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Protect Your Child from Identity Theft

Tuesday, November 27, 2018 - 7:00am

Announcer: Farm and Family is a production of the Mississippi State University extension service.

Amy Myers: Today we're talking about protecting your child from identity theft. Hello, I'm Amy Myers, and welcome to Farm and Family. Today we're speaking with Susan Cosgrove, Mississippi State University extension area agent. Susan, each day we learn of new cyber risks and threats. Parents have an enormous responsibility guarding the online safety of their children. Today we're going to talk about that. How can child identity theft happen?

Susan Cosgrove: Well, just some scenarios here. Parents, how would you feel if you discovered that your child's social security number had been used to establish credit, and thousands of dollars of debt was in your child's name? What would you do if your child was in foreclosure on a home in another state? Wouldn't you want to know if your child had run up a huge utility bill across town? A child's social security number can be used by identity thieves to apply for government benefits, open back accounts, and credit card accounts, apply for a loan, or utility service, or rent a place to live. This can happen just like it can with us.

Amy Myers: Why are children the target of identity theft?

Susan Cosgrove: Well, Amy, one reason is a child's identity is a blank slate and the probability of discovery is low. The child will not be using it for a long time. Parents typically don't monitor their children's identities either. Also, unused social security numbers are uniquely valuable, as the thieves compare them with any name and birthdate. This is particularly useful for illegal immigration. The potential impact on the child's future is profound. This could destroy or damage a child's ability to get student loans, get a mobile phone, obtain a job, or to get a place to live.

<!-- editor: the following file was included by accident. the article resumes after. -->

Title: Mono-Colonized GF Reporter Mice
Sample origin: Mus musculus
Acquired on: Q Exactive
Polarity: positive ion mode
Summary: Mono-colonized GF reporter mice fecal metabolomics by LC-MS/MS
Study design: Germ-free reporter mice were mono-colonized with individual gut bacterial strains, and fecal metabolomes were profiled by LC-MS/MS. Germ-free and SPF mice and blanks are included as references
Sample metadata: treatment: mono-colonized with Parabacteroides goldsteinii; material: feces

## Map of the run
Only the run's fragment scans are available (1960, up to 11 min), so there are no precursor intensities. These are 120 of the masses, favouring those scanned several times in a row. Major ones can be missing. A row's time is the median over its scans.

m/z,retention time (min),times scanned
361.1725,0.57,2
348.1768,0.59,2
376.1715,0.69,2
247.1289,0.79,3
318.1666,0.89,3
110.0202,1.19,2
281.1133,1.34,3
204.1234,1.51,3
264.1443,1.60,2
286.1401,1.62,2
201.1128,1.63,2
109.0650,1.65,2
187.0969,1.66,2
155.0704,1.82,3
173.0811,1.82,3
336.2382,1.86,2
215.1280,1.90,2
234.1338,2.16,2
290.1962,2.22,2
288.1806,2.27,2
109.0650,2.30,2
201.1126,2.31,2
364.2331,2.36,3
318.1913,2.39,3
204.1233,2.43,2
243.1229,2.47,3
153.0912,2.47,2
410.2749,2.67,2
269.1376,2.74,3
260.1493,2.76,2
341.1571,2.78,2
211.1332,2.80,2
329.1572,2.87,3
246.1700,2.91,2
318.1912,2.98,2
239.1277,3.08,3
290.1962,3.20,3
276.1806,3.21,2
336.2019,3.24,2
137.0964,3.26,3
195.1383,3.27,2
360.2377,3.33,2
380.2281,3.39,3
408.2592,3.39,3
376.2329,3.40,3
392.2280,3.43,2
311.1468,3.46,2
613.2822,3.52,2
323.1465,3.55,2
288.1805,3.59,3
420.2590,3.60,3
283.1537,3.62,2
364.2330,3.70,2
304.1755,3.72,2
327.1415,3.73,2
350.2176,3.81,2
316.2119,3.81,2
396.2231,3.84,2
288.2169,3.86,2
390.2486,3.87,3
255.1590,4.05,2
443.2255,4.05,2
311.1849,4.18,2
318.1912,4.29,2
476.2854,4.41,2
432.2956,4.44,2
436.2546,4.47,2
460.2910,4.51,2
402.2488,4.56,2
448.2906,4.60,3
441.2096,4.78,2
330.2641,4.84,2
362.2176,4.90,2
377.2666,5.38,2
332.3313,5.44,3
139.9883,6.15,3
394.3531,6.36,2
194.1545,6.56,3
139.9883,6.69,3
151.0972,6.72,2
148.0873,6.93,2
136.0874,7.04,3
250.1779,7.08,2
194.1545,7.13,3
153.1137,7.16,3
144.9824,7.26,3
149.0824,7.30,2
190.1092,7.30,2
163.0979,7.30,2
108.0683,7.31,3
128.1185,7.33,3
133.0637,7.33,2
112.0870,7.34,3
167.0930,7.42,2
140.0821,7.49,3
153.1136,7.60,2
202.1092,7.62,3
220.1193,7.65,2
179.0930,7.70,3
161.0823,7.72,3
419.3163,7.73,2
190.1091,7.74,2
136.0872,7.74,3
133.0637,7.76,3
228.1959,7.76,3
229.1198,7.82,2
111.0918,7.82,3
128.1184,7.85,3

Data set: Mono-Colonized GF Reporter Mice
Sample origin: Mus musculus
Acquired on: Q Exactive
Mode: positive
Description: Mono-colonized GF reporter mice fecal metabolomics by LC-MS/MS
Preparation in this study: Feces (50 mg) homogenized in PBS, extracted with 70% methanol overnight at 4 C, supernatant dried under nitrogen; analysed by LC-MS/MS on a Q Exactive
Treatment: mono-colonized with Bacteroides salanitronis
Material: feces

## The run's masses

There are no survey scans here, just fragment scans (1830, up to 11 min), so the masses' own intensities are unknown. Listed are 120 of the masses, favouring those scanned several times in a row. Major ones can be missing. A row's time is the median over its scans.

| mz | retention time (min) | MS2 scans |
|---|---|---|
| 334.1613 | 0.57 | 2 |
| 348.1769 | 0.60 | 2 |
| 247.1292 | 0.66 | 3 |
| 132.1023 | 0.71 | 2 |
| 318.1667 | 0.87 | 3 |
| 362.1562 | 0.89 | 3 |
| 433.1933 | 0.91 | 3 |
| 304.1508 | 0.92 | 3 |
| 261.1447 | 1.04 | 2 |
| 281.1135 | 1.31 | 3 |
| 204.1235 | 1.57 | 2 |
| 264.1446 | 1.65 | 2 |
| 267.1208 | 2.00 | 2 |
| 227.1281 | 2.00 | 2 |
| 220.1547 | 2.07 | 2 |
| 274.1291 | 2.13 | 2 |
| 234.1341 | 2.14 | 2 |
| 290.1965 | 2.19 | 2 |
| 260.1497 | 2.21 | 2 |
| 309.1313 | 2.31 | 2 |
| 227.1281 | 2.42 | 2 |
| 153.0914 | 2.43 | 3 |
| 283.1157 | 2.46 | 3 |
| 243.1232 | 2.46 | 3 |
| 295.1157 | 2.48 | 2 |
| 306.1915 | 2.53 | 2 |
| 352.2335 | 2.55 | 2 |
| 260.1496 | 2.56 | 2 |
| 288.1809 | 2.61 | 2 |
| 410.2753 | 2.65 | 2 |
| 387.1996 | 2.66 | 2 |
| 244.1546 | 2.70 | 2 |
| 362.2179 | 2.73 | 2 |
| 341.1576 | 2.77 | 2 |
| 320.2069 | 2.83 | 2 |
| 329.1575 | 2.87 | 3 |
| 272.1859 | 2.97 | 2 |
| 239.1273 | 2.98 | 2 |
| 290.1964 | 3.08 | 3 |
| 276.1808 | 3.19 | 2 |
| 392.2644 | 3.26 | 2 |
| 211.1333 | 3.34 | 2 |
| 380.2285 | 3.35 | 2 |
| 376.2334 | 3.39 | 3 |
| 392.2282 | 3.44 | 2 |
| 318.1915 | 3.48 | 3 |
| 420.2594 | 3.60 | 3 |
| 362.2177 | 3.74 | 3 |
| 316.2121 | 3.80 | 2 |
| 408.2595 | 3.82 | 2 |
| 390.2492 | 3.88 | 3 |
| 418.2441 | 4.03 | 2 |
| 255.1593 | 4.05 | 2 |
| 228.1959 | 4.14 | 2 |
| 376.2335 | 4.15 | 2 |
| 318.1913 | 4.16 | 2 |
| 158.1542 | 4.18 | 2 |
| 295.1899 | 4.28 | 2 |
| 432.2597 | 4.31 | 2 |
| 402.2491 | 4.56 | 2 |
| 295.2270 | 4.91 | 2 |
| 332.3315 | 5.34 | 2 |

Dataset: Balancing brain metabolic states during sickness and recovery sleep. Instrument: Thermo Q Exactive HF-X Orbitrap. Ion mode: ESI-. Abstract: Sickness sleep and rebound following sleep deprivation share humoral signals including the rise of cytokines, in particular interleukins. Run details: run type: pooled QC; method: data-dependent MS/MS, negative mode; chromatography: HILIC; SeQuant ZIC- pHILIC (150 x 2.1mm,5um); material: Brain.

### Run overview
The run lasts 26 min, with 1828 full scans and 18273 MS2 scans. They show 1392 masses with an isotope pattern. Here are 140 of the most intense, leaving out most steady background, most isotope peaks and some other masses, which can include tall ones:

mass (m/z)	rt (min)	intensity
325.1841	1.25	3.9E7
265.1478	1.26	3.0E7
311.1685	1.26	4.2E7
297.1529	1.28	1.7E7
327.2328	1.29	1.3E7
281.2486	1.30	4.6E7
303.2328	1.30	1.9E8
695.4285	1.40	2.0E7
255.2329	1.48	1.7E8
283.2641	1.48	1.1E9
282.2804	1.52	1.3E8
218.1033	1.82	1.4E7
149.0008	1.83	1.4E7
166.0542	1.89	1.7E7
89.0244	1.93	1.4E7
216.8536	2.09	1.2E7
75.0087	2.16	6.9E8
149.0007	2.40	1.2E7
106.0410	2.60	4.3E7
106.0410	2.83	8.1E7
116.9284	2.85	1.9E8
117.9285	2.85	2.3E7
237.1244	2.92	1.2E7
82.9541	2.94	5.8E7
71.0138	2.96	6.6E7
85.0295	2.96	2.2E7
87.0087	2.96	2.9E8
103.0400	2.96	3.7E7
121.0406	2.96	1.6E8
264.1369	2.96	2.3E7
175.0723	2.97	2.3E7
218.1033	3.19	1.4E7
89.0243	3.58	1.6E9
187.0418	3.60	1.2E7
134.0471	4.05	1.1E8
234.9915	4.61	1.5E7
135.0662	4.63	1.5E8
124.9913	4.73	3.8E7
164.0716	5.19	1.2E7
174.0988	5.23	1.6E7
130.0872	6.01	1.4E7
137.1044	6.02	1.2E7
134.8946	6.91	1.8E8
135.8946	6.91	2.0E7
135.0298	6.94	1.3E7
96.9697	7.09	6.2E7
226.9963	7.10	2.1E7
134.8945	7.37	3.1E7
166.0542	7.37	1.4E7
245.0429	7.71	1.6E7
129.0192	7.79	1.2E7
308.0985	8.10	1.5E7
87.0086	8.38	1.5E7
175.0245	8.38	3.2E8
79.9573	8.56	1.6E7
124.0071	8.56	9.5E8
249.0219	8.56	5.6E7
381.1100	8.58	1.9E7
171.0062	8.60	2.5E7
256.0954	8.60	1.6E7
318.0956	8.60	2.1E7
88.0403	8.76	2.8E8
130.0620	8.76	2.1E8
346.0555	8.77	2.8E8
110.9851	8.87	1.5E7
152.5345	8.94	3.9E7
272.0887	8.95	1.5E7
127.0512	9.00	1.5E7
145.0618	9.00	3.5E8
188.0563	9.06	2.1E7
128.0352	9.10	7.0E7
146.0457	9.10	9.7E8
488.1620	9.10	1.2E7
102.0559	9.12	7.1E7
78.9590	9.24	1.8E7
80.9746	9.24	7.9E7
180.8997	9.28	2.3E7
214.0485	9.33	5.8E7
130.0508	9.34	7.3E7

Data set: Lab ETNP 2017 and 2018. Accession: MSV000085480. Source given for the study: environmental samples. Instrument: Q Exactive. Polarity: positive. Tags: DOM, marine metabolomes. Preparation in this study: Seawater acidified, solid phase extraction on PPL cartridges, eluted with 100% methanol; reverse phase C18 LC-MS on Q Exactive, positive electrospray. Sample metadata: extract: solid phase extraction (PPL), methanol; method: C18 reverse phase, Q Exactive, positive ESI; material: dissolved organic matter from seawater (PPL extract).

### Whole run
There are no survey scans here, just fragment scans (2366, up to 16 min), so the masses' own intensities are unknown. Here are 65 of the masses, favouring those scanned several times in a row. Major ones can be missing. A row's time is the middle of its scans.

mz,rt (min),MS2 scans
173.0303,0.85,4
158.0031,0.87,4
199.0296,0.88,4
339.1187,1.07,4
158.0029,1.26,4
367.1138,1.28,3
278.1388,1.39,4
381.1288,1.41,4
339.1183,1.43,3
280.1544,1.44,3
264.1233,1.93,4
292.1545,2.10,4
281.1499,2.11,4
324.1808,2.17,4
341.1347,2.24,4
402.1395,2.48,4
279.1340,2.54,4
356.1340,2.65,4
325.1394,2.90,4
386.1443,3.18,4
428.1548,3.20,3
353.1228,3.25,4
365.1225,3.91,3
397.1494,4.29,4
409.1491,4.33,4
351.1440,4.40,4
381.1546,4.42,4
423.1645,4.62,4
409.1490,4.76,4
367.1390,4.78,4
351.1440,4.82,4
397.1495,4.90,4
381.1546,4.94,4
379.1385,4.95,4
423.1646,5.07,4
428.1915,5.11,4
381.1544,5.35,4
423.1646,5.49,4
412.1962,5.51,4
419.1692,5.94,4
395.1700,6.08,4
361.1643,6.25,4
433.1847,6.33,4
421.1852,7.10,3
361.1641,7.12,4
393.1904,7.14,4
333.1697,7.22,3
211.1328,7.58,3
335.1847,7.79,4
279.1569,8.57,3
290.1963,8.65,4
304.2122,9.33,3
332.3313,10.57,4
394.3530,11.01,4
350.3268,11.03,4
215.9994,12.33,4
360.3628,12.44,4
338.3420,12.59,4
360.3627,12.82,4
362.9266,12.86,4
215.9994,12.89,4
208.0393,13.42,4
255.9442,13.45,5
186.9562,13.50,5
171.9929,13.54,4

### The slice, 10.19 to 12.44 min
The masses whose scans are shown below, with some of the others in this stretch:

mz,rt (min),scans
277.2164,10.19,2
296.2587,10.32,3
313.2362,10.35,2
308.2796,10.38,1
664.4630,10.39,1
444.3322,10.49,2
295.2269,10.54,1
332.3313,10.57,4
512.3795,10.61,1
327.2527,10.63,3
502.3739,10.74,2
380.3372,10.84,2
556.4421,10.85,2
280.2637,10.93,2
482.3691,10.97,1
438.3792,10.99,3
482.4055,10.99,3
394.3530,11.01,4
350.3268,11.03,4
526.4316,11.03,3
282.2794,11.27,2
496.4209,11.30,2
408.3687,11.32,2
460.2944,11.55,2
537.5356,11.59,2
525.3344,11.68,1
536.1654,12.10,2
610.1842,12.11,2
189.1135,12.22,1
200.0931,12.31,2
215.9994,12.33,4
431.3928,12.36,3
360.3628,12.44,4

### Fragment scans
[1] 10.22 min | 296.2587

Amy Myers: What are the common warning signs of a child's identity theft?

Susan Cosgrove: The family can get calls from collection agencies, bills from credit card companies, or medical providers, or get credit card offers in the child's name. The child can be denied government benefits, because another account is using that social security number, and that number is already receiving benefits. The Social Security Administration, the Internal Revenue Service, or other government agency, may ask to confirm that a child is employed, even though the child has never even had a job. The IRS may notify the parent that the same information he or she filed for a dependent child is listed on another tax return, or a child may receive a notice from the IRS saying that he or she failed to pay taxes on income that the child has never received.

Amy Myers: What can parents do to protect their children's identities?

Susan Cosgrove: They can contact the three major credit bureaus, Experian, Equifax, and TransUnion, to see if their child has a credit history. If they do, then something is wrong. Steps to clear up fraud would be included with the credit report from each credit bureau. Parents need to protect their child's sensitive documents. Then it is very important to teach children about identity theft and online safety.

Amy Myers: Susan, some other things that we can do is, whether we're at a bank, or a store, or a doctor's office, or any kind of transaction that we may have, and if someone, like a clerk, asks us what our social security number is, can we just say, "Hey, can you just ask for my last four digits or is there another piece of information I can give you besides my social security number?" Because you never know who can be listening or if it's related to your child's information, you never know who could be trying to get access to it. Is that correct?

Susan Cosgrove: That's correct. At places, like healthcare providers, it's good to just write it down and show it to them, rather than telling it to them. But in stores, stores do not need our social security numbers, so if they need a number for some kind of identification, try to use your driver's license number instead.

Amy Myers: Of course, don't give your child's social security number out to anybody for any reason, and don't leave their medical appointment documents, or anything, lying around where folks can see it. Also, we can get more information at the Federal Trade Commission. Is that correct?

Susan Cosgrove: That is a very good agency to get information from, especially, for identity theft.

Amy Myers: That website is ftc.gov. Is that correct?

Susan Cosgrove: That's correct.

Amy Myers: Today we've been speaking with Susan Cosgrove, Extension Area Agent. I'm Amy Myers and this has been Farm and Family. Have a great day.

Announcer: Farm and Family is a production of the Mississippi State University extension service.

 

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